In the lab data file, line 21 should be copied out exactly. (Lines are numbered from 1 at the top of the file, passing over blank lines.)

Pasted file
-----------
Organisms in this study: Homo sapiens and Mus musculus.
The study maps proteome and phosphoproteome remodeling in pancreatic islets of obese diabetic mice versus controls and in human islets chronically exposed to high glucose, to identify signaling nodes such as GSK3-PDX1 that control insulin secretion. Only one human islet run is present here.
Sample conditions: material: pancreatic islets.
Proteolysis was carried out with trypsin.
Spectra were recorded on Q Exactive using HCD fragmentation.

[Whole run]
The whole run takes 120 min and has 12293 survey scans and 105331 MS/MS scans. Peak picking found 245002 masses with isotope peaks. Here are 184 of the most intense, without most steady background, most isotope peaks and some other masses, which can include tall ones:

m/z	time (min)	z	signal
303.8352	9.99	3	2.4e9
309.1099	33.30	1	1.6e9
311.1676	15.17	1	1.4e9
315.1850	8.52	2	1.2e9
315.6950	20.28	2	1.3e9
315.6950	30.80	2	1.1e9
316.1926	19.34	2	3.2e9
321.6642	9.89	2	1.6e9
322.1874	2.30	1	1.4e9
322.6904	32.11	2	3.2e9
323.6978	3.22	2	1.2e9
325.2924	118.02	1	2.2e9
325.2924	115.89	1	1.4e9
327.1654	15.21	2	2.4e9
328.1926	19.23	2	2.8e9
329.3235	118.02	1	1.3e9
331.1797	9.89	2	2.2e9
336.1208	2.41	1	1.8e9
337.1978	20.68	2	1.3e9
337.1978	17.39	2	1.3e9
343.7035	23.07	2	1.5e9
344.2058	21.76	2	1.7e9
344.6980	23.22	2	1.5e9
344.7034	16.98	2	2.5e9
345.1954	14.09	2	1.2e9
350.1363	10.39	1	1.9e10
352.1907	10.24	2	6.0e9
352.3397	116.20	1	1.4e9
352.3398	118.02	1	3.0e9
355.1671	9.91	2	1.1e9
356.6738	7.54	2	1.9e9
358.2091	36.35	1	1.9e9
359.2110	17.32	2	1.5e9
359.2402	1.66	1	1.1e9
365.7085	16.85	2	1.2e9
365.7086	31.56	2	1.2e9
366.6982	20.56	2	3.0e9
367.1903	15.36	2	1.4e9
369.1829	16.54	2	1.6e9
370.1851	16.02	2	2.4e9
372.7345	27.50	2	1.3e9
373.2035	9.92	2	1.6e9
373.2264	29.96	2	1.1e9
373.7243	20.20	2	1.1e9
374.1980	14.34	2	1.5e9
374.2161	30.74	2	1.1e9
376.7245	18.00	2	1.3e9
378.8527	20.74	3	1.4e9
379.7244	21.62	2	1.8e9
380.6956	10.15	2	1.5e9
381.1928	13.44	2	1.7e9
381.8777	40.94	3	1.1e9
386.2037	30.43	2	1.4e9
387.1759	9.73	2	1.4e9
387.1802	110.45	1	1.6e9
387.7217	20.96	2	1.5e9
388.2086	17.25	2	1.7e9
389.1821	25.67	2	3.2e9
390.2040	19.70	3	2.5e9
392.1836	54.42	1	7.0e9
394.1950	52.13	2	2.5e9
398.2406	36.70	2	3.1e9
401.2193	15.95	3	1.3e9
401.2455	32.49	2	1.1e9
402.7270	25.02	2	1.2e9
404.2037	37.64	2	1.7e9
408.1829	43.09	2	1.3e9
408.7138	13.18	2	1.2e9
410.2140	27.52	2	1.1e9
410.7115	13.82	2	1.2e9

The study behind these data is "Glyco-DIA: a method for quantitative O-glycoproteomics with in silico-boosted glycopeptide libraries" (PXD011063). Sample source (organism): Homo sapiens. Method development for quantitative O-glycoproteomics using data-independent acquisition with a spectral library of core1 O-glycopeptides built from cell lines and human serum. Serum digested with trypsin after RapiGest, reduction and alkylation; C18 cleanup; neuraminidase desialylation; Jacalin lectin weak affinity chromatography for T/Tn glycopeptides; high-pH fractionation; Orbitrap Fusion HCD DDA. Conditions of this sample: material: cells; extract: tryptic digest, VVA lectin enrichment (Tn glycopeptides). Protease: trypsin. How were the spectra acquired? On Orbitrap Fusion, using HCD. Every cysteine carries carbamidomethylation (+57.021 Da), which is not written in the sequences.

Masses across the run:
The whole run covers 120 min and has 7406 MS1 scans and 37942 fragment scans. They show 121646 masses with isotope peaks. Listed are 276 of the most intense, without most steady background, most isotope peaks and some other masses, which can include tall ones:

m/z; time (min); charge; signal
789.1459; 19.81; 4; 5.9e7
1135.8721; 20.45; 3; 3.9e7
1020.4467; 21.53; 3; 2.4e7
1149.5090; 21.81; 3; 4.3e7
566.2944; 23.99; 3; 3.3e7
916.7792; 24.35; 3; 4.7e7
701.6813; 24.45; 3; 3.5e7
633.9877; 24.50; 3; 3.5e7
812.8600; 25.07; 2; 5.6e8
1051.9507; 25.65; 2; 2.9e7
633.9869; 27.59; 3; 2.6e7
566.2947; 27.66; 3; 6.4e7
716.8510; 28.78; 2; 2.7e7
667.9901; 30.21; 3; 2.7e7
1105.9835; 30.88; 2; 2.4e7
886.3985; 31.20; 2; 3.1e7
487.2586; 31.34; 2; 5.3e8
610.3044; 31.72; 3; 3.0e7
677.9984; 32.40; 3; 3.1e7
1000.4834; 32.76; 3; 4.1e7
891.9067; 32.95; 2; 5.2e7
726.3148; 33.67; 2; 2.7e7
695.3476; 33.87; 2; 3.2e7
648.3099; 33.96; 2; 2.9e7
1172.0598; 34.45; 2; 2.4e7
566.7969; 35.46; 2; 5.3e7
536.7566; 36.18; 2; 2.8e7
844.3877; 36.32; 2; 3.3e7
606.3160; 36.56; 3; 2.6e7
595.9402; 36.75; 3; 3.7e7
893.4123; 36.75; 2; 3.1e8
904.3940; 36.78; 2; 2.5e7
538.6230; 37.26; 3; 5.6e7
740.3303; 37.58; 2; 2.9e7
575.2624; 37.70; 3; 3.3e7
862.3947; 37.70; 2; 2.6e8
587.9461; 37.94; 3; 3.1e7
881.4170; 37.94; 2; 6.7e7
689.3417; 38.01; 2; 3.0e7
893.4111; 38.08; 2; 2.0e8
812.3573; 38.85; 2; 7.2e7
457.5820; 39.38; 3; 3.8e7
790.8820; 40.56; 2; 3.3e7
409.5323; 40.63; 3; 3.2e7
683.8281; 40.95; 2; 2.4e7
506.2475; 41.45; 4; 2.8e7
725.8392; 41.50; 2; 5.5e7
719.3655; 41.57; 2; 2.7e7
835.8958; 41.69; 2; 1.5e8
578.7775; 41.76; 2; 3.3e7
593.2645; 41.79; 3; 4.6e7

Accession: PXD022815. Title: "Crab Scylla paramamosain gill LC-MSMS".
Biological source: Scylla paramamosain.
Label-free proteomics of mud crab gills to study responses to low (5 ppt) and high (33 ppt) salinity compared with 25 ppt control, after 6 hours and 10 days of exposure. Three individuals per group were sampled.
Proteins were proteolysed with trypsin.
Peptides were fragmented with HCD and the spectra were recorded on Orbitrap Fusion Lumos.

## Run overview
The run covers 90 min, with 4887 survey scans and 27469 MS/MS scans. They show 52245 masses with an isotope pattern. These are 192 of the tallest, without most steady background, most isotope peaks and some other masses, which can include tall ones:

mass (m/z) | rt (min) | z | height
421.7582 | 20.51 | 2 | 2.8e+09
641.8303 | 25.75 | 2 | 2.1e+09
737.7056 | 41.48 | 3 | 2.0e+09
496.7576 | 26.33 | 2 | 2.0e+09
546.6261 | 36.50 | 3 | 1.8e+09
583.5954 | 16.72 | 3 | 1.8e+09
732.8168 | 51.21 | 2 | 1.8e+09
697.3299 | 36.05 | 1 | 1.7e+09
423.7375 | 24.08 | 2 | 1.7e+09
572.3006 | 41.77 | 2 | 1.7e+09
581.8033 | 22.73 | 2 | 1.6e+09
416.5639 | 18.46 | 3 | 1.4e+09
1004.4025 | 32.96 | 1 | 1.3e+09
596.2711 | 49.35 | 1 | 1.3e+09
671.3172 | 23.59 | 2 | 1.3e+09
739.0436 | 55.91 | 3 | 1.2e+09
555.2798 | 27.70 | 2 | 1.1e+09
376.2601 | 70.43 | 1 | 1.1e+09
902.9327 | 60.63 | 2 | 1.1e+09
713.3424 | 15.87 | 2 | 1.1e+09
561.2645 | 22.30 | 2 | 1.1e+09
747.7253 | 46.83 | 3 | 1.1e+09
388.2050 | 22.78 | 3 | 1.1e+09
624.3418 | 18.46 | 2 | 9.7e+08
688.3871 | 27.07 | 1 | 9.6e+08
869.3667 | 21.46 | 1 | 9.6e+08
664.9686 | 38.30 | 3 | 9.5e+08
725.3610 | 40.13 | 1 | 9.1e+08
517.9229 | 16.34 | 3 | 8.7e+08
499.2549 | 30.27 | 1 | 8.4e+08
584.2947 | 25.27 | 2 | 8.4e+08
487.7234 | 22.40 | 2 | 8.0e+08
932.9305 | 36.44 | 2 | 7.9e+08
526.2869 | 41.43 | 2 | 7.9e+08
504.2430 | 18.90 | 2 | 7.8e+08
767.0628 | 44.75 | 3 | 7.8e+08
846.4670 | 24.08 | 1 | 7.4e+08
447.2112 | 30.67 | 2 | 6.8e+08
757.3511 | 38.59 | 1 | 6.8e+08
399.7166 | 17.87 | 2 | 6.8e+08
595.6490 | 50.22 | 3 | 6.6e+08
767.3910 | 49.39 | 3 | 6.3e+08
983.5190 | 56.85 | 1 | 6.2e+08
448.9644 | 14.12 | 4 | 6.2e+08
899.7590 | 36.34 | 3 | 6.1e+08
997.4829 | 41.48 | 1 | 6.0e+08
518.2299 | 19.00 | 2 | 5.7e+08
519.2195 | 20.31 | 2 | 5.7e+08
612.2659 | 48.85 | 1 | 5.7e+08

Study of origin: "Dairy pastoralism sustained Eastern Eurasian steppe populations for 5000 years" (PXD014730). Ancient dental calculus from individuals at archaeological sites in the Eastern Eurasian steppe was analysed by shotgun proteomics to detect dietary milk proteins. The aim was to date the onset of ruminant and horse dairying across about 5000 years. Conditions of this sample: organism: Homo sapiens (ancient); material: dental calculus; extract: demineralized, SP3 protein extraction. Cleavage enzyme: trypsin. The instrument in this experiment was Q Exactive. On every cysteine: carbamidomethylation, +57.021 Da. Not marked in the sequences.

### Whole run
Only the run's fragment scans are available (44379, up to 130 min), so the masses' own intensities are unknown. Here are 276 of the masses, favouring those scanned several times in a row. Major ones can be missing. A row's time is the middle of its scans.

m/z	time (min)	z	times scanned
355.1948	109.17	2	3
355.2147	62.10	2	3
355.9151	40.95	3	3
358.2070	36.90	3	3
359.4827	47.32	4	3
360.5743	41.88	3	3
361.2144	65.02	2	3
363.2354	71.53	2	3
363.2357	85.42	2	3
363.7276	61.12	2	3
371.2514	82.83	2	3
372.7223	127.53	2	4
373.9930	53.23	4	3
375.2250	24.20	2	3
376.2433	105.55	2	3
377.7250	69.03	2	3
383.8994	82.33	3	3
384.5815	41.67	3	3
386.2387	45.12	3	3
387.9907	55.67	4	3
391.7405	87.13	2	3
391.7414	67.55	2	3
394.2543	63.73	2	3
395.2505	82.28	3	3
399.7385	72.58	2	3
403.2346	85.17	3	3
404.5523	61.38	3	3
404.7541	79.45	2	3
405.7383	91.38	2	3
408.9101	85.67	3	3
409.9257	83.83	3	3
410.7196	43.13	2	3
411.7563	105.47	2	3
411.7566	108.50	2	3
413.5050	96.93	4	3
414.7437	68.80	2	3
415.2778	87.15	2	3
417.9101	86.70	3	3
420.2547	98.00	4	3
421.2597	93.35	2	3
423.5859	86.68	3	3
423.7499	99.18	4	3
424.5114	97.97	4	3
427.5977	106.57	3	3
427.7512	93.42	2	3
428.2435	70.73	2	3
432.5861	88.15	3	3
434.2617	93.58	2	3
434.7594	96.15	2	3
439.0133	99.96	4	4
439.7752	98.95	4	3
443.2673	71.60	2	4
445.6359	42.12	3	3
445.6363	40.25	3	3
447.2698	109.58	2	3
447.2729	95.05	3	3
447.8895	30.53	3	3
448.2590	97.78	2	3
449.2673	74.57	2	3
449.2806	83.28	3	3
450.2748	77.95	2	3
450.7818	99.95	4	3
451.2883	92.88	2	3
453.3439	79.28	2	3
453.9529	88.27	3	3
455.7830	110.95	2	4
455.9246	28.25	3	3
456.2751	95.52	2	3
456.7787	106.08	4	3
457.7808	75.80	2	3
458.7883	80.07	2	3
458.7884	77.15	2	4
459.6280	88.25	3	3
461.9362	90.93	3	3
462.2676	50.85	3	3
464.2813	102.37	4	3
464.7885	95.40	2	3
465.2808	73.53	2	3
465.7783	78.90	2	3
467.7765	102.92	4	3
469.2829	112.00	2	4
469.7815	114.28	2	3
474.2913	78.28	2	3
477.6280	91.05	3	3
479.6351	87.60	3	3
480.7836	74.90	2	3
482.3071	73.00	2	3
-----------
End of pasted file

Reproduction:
325.2924	115.89	1	1.4e9